Now, as a special treat, a couple items to prime your discussion pump. First, if you’re not in the pharma marketplace (or other regulated industry), this helpful blog post by Abby Carr sketches out some of the challenges we all face.

Secondly this little video I created takes a more fun approach to the upside-down world of pharma social media (warning: if you are sipping coffee, you might snort it out your nose – just saying…):

Thanks to Marc Meyer and Jason Breed for inviting me to lead this chat (this is #78 in their #socialmedia chat series!)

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Rant warning.

This stupid article appears in a Forbes blog: A Vaccine against Suicide?

Why do I consider it stupid? Not because of the problem it addresses (suicide is a major problem, and prevention is a good thing), but because they abuse the terms “disease” and “vaccine,” and over-medicalize a problem that primarily has other roots.

This article yaks on about public-health interventions targeting youth, with comments by an epidemiologist and a bunch of well-meaning but vaporous babble that doesn’t justify in the least the headline, or the approach being “offered.”

The best defense against suicide is a good family and social offense – a supportive environment which encourages accomplishment, rewards good behavior, discourages self-destructive behaviors, and puts the arm of love around kids. In other words, solid families, healthy neighborhoods, strong social ties – you know, all the common sense stuff we’ve always known.

Re-casting suicide as a disease and talking about vaccines while off-loading more responsibility to medical/psychological “experts” is stupid. It’s an analogy with undesirable consequences. I’m all for medical interventions when necessary, but let’s keep the primary focus where it belongs, and stop screwing around with the language.

It is our role to love kids. Not some “expert’s” role to vaccinate.

Rant over.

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How does the use of Social Media fit into a highly regulated industry like pharmaceuticals/healthcare?

With difficulty. At least initially. And trying to convince others often leads to plenty of resistance.

So here’s my advice: Don’t start with social media. Start with the much bigger trends, which are making social media inevitable.

It’s all outlined here: Pharma and Social Media – What’s the New Normal? This Slideshare explains that technology-fueled Trend Currents (not current trends!) are shaping society in such a way that the use of social media/networked communications is inexorable – and inevitable.

Social Media (or, as I prefer to more accurately call it, “Networked Communications”) is not some add-on to a marketing strategy. It is a pervasive fact of life, and these digitally-fueled forms of connecting people and information will continue to accelerate and impact how we do business.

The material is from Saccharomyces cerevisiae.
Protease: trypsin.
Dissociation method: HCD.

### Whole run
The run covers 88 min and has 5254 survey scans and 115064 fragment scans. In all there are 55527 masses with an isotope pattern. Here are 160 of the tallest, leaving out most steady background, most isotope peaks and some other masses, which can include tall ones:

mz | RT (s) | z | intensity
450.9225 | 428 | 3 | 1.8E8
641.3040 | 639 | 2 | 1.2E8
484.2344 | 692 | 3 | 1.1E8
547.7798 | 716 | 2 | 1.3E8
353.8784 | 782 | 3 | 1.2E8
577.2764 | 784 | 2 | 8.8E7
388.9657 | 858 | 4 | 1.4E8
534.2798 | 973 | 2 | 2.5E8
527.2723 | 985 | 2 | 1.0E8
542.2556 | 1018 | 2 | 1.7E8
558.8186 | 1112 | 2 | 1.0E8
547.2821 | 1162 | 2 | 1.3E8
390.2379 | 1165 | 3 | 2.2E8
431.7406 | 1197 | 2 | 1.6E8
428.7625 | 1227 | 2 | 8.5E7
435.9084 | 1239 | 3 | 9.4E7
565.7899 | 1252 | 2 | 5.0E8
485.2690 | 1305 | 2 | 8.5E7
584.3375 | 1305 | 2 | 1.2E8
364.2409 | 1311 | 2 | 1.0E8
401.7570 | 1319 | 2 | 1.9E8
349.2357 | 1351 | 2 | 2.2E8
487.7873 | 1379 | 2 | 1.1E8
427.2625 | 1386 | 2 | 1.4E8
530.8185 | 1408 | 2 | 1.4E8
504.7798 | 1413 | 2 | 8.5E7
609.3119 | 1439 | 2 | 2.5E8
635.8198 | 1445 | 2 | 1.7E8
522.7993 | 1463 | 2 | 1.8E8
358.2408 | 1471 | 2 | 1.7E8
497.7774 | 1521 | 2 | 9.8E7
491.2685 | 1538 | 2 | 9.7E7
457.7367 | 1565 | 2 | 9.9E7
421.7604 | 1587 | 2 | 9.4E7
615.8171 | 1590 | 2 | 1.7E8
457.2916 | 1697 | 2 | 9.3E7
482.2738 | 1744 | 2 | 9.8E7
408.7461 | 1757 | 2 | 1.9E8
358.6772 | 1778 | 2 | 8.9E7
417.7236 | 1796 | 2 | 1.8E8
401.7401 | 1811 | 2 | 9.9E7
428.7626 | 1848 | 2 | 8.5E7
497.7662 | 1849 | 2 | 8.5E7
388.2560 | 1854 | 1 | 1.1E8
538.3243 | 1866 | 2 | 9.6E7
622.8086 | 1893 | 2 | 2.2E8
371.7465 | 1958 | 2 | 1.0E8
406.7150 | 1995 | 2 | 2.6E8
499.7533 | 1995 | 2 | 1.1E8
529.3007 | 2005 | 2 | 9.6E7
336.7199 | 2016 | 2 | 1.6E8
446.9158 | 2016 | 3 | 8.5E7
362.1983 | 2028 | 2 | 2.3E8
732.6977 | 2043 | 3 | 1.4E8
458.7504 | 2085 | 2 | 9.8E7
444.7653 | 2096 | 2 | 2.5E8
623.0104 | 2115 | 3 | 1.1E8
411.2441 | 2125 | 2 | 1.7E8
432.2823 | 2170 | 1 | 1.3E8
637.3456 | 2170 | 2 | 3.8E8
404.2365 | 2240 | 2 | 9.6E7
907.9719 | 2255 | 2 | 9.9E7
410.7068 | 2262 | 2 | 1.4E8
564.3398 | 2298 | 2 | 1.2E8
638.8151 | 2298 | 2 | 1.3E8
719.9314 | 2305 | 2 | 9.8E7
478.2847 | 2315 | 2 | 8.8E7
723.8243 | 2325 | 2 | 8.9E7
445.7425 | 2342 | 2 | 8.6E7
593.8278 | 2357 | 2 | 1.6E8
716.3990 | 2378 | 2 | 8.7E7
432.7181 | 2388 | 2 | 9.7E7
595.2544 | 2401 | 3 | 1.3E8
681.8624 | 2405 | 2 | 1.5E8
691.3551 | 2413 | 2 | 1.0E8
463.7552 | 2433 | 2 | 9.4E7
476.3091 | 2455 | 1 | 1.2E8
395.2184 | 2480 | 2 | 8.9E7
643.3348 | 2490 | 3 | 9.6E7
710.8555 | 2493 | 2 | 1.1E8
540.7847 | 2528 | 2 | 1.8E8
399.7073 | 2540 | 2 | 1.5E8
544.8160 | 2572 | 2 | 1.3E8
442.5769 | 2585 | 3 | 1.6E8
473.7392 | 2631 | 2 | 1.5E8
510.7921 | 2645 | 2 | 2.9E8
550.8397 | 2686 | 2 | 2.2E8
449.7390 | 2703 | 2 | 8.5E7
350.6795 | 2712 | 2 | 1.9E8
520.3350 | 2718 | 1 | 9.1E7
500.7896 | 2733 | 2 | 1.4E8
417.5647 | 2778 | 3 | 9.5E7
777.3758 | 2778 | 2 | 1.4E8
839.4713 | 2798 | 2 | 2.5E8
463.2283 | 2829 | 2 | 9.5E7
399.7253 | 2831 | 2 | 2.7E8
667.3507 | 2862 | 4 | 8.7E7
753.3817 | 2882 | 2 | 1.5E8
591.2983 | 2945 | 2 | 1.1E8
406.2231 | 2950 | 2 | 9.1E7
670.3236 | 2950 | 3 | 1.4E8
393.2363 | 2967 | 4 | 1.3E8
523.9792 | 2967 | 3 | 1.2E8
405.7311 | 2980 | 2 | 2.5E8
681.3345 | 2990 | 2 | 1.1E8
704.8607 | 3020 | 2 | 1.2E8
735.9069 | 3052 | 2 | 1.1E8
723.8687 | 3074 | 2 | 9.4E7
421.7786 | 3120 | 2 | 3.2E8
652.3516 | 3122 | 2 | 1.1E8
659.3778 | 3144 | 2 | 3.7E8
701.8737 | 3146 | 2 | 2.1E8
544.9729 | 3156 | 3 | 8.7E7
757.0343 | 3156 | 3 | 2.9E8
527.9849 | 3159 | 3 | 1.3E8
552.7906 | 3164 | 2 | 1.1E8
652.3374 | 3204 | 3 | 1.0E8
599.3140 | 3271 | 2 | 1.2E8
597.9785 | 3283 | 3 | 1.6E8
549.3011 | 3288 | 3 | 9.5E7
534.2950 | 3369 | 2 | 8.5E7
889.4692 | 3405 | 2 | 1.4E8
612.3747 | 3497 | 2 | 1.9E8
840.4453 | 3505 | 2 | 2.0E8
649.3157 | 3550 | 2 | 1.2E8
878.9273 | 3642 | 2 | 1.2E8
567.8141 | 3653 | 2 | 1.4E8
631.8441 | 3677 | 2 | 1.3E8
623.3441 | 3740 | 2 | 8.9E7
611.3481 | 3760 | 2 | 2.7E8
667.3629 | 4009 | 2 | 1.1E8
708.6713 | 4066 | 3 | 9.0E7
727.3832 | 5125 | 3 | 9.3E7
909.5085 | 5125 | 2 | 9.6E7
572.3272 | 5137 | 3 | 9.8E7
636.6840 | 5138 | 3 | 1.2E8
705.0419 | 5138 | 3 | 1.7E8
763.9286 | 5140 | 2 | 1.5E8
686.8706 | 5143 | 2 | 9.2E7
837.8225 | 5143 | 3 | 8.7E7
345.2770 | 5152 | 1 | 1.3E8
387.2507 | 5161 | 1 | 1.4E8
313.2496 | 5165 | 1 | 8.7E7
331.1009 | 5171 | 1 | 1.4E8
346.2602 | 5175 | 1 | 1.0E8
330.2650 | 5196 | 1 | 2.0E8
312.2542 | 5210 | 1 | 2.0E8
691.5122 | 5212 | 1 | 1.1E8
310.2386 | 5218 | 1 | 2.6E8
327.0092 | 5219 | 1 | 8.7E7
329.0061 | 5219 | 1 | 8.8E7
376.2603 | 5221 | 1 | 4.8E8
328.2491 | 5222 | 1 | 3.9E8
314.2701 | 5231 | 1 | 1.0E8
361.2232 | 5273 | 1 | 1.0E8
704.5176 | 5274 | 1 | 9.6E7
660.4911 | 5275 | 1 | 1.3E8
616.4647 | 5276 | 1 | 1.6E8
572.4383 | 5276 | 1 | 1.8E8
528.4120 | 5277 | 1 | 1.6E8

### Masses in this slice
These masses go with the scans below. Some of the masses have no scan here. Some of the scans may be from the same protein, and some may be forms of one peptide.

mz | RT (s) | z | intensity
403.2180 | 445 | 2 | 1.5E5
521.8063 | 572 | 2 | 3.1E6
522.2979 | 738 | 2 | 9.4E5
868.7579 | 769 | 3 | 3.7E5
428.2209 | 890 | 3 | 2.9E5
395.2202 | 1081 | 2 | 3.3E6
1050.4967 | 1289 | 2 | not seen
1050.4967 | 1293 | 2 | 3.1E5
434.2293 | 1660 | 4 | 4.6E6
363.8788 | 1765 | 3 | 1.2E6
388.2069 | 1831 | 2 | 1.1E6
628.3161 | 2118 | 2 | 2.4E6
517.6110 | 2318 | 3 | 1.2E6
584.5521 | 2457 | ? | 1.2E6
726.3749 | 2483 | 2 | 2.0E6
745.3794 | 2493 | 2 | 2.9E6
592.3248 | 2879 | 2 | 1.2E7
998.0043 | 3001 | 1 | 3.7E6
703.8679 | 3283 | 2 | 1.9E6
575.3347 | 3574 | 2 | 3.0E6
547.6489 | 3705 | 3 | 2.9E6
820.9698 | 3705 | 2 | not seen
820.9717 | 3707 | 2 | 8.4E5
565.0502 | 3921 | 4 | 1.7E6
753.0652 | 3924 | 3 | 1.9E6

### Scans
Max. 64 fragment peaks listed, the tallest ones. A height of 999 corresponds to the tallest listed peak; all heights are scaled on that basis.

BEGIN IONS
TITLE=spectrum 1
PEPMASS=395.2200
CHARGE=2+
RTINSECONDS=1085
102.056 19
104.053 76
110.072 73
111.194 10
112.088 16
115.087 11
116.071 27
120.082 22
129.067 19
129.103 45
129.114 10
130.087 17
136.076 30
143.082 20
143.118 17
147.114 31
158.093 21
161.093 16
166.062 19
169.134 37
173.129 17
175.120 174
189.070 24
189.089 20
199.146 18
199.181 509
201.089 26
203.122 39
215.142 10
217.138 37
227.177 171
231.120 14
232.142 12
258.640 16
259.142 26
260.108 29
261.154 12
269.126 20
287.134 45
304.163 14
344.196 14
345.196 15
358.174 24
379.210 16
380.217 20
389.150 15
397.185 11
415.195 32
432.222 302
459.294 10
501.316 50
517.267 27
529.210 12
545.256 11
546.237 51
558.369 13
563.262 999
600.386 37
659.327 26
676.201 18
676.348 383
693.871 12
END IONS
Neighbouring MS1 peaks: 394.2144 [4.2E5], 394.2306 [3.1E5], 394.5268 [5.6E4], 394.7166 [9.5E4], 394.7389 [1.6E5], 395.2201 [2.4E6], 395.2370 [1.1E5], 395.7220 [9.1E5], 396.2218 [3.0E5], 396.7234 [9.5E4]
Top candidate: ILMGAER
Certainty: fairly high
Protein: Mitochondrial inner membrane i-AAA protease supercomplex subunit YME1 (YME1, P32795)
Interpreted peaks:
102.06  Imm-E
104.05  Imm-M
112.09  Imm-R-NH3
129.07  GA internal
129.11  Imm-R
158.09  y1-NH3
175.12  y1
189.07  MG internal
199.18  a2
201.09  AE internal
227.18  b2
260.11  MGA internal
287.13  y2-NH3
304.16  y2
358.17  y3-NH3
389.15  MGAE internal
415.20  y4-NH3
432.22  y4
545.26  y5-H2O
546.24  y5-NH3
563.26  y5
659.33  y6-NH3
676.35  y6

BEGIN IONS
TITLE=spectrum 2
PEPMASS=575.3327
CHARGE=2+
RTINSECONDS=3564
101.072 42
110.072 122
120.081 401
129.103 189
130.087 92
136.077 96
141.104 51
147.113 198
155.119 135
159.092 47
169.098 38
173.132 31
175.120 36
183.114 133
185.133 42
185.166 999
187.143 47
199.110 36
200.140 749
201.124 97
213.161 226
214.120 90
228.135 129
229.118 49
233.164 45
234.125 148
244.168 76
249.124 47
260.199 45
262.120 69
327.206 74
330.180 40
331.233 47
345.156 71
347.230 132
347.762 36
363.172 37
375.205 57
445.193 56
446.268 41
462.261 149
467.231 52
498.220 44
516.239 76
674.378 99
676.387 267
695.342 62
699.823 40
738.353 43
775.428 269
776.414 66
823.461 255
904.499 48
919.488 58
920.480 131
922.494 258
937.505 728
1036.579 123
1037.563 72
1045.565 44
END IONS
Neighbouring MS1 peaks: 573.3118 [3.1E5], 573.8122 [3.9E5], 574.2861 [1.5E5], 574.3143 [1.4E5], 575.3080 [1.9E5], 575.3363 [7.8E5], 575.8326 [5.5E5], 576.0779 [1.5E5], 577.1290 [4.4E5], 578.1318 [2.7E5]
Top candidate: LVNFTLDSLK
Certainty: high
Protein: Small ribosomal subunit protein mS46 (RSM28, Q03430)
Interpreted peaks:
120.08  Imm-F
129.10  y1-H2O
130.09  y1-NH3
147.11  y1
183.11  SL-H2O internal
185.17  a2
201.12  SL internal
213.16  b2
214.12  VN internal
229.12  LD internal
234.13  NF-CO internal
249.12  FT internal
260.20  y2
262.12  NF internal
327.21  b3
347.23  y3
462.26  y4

If you are seeking to grow awareness in your company about Social Media and the pharma/biotech industry, Impactiviti provides specialized consulting services, as well as workshops for executives, marketers, and innovators to help fuel the business discussion.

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Sign up for the Impactiviti Connection almost-daily e-newsletter (see sample), chock full of news and resources for pharmaceutical professionals.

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Impactiviti: A Labor of Love

I’m a professional “matchmaker” and network builder. I help people and companies connect with the resources they need.

And I love it. I love writing, brainstorming, consulting, and helping good clients and partners get together. I find that when I describe my “job” to people, spontaneously the expression will pop out of my mouth, “I love what I do!

On a holiday called Labor Day, it’s hard to think of a more fitting declaration.

Have I always loved my jobs? Of course not. In the course of my long and not-so-illustrious trek to this stage of my life, I’ve worked as a paperboy, a grocery store clerk, a factory worker, a McDonald’s grillman (twice), a busboy, a waiter, a wine steward, a pastoral intern,  a mason’s assistant, a painter, a med device salesman, a sales/marketing/biz dev guy for a software solutions company – you get the picture.

Some of those were just jobs – exchanging labor for a paycheck. Some were great developmental steps along the way – at times, very enjoyable, but always with an admixture of wearing uniforms and fulfilling roles that didn’t quite fit. Working for people with whom I did not always see eye-to-eye.

I suspect that this career trajectory is pretty normal for many of us. And most of us yearn to be in a place where our work is, and increasingly becomes, a labor of love.

If that’s your yearning, here’s my advice.

[Update: related and thought-provoking post from Mitch Joel. Good stuff!]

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Sign up for the Impactiviti Connection almost-daily e-newsletter (see sample), chock full of news and resources for pharmaceutical professionals.

Get the Impactiviti overview.

Visit the Impactiviti Job Board